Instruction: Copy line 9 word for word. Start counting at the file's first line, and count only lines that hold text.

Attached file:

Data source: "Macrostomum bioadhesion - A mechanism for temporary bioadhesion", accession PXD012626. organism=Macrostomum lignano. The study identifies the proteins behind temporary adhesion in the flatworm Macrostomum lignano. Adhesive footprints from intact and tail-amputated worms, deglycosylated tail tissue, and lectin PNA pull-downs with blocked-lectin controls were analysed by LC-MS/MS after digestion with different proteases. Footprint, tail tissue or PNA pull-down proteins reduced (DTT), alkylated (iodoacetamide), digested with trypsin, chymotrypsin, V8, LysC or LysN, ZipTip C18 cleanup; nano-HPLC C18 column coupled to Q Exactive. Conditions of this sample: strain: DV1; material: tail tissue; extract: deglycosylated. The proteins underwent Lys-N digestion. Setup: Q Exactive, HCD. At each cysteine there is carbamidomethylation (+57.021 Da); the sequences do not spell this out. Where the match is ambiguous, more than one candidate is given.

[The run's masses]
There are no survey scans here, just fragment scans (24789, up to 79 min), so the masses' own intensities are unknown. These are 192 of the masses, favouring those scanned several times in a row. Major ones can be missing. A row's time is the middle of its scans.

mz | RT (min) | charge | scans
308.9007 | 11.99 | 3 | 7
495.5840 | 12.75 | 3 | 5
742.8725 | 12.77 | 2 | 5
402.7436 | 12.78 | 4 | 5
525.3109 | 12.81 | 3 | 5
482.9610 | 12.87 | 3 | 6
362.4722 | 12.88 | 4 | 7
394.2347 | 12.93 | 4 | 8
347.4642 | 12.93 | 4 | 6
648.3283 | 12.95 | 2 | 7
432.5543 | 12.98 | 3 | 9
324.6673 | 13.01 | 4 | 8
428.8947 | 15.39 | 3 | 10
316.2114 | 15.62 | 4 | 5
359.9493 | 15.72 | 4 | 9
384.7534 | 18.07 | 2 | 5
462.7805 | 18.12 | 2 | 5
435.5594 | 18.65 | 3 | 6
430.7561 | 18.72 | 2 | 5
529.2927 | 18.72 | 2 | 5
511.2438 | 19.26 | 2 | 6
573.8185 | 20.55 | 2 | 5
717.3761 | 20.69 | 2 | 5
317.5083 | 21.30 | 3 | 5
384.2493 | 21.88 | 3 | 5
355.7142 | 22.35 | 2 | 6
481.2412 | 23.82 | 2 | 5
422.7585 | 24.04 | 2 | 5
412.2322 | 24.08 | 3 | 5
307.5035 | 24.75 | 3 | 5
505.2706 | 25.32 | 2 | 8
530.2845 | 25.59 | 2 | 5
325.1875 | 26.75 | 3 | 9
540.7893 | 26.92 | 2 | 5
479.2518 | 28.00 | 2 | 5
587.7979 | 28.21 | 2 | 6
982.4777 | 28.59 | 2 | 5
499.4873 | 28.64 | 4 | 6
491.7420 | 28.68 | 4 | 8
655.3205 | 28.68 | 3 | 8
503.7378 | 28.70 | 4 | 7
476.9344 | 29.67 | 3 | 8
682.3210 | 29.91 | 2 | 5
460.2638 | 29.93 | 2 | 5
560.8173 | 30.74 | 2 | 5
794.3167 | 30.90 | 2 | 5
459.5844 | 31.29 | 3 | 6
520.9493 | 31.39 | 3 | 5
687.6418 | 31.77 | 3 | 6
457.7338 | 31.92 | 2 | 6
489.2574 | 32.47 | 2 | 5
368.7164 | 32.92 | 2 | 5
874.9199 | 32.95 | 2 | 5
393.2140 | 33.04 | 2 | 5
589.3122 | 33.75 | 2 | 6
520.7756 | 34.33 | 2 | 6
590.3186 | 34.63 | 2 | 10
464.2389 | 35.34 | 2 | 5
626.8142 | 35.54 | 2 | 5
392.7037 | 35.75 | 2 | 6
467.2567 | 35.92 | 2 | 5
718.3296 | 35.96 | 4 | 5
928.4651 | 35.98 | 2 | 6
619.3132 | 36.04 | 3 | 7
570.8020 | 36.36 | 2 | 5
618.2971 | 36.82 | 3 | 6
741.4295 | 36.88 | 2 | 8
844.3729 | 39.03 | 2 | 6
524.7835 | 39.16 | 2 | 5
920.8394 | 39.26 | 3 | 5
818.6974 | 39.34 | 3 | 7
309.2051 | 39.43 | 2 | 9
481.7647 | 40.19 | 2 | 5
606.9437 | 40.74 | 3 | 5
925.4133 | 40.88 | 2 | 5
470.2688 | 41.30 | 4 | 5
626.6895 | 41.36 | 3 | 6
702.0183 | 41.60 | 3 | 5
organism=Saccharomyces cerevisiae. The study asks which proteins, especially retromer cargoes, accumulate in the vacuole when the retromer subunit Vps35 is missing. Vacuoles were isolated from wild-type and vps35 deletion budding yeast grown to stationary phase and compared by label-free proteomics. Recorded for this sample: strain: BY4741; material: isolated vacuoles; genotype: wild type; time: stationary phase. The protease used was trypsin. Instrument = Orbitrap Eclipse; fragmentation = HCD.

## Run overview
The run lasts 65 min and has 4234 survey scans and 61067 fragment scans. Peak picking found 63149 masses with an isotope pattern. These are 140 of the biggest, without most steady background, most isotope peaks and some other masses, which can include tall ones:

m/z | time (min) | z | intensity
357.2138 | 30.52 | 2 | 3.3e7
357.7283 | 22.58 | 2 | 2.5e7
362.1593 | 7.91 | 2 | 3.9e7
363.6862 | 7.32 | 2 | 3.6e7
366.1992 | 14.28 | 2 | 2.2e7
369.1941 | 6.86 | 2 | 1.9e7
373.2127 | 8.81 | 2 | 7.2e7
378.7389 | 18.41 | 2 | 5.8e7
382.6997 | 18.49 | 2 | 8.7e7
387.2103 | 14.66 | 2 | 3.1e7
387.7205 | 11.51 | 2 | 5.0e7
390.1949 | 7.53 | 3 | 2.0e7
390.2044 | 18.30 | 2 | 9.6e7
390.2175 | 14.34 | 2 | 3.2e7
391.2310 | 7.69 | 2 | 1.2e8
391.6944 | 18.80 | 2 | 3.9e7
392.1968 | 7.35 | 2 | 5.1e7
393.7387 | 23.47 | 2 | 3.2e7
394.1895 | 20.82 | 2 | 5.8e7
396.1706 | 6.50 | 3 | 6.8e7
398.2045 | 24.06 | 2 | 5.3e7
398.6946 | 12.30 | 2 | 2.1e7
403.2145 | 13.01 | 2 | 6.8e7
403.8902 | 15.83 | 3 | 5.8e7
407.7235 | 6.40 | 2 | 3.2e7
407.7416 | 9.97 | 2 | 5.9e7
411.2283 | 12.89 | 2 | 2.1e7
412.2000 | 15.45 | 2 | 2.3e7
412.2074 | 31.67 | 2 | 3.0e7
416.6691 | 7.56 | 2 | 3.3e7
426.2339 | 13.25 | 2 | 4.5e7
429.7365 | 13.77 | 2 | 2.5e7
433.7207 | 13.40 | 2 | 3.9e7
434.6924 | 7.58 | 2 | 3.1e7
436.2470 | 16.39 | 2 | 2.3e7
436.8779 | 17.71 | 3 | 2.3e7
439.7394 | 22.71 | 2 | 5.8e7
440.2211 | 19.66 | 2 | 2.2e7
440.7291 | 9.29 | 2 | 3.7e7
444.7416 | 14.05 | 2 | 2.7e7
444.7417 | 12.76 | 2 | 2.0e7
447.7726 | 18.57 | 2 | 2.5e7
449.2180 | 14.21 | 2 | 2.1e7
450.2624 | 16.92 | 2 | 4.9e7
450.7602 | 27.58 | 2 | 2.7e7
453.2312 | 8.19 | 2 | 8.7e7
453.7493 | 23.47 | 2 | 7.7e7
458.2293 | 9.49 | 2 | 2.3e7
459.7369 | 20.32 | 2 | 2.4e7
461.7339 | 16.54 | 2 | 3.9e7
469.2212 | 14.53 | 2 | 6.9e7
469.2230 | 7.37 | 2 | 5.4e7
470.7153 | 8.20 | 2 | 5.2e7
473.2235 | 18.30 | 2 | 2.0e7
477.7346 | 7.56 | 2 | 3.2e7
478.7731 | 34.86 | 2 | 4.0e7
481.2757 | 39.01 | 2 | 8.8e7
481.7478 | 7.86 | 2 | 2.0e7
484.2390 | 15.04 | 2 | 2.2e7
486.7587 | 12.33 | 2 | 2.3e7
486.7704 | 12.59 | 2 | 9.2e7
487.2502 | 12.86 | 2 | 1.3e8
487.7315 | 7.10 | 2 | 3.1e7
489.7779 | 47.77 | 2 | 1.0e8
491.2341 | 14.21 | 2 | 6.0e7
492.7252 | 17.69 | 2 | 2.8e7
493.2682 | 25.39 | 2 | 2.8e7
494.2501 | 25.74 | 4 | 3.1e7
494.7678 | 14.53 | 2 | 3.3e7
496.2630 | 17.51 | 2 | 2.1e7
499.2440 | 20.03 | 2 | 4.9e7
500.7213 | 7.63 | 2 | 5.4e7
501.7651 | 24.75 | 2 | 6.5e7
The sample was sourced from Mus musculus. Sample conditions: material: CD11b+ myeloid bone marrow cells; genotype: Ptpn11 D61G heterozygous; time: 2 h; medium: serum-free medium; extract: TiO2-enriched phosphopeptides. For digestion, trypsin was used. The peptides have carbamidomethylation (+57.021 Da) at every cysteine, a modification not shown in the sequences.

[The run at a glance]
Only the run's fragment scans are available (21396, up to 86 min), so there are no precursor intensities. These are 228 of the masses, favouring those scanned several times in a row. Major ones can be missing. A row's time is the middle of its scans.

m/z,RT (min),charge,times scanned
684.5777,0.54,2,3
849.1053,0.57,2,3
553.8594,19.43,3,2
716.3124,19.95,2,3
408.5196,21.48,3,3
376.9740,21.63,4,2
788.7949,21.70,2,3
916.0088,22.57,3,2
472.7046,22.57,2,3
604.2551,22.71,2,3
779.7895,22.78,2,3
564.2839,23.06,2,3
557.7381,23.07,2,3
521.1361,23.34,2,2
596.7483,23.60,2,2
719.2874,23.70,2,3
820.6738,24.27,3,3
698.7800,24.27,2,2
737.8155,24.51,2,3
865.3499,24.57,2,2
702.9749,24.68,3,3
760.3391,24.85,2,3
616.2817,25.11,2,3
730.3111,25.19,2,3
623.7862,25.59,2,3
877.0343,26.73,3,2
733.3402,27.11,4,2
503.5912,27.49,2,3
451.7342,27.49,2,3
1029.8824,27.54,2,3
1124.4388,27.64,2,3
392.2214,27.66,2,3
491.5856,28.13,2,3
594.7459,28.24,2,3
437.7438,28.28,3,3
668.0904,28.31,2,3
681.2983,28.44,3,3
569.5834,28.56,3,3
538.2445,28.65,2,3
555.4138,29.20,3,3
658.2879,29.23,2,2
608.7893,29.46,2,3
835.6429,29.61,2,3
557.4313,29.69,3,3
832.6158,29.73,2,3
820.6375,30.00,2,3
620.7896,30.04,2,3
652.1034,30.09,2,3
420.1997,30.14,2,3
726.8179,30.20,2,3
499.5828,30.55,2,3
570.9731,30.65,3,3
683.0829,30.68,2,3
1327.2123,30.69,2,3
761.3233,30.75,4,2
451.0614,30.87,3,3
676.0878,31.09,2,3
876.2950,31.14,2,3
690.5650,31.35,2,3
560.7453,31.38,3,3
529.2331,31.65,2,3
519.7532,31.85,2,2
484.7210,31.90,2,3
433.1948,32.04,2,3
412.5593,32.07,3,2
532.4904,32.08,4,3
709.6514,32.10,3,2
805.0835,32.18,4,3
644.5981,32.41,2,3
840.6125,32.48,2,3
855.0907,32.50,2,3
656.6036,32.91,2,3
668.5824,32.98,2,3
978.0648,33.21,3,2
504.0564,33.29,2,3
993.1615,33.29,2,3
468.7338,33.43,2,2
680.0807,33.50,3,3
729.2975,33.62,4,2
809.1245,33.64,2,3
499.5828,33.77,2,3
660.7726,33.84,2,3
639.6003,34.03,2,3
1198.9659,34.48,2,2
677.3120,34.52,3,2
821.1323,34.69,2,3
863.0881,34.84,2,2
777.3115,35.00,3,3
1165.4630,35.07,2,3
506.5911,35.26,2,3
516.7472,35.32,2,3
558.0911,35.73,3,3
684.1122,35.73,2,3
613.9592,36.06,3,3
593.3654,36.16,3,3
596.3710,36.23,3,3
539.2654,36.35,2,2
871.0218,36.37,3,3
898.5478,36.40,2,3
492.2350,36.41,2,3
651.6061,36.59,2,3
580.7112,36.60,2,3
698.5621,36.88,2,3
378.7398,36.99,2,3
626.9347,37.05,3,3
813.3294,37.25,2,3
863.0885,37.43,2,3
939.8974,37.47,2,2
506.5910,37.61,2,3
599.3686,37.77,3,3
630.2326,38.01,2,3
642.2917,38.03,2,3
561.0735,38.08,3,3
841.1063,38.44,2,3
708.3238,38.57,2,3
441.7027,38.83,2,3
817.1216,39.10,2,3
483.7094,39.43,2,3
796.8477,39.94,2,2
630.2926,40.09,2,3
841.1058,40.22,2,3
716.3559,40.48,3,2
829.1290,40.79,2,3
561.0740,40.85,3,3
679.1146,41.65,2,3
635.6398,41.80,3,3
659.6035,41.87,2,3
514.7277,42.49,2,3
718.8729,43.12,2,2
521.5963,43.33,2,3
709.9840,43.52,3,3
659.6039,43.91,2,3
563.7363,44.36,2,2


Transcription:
525.3109 | 12.81 | 3 | 5